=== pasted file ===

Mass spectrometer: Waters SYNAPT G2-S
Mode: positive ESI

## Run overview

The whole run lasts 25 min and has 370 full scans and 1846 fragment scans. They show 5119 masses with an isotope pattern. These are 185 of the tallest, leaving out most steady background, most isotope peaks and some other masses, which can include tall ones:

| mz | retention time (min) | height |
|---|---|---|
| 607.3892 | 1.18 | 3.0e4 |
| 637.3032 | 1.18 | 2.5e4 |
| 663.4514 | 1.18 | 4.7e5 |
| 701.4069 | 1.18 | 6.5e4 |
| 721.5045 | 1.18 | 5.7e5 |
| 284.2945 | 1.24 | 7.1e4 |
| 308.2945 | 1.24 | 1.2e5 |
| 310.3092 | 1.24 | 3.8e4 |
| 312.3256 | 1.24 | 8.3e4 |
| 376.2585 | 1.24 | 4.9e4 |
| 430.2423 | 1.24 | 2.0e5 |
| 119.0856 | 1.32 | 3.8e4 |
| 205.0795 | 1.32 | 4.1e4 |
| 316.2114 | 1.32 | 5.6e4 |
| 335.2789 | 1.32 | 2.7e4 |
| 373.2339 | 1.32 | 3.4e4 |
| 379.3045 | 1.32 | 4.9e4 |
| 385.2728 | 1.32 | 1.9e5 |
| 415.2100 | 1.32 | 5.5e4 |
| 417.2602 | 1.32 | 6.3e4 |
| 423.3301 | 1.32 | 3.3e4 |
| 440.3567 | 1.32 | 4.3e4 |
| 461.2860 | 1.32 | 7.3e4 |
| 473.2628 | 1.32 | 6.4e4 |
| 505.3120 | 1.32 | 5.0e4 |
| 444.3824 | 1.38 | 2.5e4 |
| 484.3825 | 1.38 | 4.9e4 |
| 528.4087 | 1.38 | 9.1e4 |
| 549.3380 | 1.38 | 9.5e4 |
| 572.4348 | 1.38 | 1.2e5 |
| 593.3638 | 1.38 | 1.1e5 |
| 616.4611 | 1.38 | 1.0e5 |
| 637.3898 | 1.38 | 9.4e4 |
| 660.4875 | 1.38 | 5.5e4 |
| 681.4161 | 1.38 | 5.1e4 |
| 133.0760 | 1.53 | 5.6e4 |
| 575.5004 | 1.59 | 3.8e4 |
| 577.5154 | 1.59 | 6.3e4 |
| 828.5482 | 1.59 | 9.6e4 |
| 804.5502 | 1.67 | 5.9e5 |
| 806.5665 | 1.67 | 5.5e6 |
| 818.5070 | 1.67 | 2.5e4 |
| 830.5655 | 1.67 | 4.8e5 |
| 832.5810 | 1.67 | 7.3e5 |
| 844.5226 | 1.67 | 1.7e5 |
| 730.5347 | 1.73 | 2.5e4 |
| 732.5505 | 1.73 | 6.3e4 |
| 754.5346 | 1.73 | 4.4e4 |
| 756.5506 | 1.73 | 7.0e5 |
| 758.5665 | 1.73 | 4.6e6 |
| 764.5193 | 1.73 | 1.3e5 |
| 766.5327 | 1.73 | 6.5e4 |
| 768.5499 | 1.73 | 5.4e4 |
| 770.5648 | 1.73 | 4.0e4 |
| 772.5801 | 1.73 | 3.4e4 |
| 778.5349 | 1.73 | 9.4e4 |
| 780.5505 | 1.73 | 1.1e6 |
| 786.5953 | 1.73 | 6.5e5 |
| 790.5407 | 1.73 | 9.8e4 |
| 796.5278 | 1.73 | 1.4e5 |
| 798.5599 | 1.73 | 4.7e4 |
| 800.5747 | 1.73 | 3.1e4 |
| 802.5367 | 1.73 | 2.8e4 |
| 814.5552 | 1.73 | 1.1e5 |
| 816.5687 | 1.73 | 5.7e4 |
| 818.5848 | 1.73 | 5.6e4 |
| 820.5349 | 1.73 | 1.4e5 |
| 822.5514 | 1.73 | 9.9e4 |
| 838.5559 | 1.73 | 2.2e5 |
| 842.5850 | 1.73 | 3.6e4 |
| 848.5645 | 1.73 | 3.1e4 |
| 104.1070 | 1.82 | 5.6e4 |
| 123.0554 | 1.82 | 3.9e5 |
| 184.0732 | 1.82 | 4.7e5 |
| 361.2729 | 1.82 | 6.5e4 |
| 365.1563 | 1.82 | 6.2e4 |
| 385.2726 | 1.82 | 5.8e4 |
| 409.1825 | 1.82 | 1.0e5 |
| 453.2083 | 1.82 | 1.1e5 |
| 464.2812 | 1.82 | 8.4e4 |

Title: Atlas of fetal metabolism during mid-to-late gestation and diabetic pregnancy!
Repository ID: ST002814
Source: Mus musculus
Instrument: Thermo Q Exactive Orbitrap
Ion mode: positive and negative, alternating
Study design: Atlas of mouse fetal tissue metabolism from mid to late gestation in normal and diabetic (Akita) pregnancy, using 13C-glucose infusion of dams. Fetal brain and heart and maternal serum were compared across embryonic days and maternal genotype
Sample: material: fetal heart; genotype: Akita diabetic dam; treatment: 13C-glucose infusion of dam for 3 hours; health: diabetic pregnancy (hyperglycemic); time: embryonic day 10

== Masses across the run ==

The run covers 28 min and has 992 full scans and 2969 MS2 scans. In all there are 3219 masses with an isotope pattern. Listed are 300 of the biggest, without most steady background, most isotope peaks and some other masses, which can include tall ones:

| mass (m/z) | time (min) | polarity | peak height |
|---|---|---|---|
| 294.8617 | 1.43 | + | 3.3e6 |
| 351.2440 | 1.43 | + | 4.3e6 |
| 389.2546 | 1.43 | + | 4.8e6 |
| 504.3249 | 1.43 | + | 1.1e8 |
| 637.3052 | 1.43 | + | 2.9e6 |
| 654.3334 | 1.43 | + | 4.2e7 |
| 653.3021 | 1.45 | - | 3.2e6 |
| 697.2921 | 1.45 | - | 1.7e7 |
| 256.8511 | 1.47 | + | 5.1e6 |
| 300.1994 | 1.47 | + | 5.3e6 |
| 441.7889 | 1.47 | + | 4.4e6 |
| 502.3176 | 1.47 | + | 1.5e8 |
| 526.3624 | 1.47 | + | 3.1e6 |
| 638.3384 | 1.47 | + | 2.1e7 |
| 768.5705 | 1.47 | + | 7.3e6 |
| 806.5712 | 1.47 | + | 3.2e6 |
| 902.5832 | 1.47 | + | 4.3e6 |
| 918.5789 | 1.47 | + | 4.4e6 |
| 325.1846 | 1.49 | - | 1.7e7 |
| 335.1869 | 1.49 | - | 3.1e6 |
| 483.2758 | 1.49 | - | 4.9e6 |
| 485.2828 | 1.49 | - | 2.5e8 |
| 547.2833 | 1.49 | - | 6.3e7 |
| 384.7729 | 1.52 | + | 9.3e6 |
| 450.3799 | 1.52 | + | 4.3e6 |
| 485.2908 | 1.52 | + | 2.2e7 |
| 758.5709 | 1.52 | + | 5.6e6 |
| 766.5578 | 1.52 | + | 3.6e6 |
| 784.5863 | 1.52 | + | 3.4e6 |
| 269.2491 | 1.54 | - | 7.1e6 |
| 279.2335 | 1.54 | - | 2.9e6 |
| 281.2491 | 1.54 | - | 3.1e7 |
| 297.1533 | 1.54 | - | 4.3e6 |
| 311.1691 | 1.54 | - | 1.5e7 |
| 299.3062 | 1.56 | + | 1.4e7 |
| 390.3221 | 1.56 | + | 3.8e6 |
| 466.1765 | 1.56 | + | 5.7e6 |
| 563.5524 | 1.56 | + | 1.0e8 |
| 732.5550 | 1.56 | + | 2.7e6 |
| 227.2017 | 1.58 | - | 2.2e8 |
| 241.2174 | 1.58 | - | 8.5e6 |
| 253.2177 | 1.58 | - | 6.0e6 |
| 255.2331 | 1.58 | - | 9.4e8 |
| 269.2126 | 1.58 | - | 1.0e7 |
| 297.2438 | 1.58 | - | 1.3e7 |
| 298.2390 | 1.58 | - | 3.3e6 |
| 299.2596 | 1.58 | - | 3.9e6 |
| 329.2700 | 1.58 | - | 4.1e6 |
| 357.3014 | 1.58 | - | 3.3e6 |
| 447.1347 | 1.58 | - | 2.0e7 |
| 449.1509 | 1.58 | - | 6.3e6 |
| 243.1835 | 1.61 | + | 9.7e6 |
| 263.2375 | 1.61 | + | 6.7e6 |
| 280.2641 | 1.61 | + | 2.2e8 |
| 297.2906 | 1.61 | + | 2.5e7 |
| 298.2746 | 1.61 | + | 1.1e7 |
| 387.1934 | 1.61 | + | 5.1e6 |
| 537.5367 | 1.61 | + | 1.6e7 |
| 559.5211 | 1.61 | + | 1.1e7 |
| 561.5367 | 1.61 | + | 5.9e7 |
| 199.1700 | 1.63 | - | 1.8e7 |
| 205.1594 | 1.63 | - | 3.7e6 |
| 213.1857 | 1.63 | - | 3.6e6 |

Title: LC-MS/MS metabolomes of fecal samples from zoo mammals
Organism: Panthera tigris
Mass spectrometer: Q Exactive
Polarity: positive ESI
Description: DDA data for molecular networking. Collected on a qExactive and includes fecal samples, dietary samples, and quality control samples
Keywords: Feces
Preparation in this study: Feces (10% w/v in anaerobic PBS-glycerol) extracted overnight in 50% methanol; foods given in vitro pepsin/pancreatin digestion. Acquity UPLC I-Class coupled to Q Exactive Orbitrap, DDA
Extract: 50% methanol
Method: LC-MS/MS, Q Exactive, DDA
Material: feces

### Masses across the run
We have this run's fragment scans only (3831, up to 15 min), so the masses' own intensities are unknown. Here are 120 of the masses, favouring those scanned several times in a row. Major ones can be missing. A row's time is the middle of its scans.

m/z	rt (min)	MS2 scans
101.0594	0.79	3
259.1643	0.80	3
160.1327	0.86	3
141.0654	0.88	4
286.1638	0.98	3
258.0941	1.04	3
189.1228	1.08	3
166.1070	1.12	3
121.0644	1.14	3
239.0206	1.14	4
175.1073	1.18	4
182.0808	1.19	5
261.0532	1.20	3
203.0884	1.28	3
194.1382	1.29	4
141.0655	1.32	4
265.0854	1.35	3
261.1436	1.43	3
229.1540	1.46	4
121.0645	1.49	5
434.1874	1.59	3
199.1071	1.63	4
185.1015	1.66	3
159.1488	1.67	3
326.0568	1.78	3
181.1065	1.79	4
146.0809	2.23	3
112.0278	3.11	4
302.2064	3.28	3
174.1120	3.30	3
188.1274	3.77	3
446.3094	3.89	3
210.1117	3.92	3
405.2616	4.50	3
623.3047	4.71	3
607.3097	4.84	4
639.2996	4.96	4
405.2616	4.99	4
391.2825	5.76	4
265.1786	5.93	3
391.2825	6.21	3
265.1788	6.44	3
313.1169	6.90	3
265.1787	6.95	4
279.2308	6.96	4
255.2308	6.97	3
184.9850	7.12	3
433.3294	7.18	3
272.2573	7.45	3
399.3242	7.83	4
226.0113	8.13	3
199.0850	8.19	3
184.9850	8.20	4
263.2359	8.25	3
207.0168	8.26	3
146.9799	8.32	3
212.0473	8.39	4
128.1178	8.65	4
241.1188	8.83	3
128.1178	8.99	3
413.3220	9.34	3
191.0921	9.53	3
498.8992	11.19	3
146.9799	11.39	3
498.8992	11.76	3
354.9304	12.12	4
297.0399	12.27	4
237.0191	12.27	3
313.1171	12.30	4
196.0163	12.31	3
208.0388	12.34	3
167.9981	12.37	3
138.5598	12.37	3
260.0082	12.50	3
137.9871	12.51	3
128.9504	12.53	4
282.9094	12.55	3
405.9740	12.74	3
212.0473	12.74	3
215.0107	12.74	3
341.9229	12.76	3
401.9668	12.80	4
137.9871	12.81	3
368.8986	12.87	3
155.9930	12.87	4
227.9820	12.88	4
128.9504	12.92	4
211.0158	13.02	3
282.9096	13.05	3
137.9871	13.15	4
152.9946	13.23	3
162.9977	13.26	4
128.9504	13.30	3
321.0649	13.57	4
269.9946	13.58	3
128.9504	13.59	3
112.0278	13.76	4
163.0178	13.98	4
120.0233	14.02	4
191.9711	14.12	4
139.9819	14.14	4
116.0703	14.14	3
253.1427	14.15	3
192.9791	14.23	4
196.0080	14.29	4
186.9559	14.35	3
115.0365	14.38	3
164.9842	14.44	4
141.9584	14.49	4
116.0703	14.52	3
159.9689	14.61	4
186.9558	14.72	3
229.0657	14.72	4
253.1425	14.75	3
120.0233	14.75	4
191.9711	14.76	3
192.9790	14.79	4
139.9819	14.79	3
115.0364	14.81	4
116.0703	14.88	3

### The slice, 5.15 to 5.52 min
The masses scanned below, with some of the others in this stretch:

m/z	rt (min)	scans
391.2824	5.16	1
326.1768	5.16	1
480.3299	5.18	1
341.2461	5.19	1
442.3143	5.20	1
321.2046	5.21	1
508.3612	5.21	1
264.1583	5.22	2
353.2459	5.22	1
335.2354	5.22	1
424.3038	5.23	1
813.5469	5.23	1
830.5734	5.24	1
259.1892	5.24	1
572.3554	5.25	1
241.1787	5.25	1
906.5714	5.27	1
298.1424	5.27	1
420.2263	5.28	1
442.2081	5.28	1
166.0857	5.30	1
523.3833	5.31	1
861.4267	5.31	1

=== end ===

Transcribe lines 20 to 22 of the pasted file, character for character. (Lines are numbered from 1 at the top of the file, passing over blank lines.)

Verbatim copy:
| 316.2114 | 1.32 | 5.6e4 |
| 335.2789 | 1.32 | 2.7e4 |
| 373.2339 | 1.32 | 3.4e4 |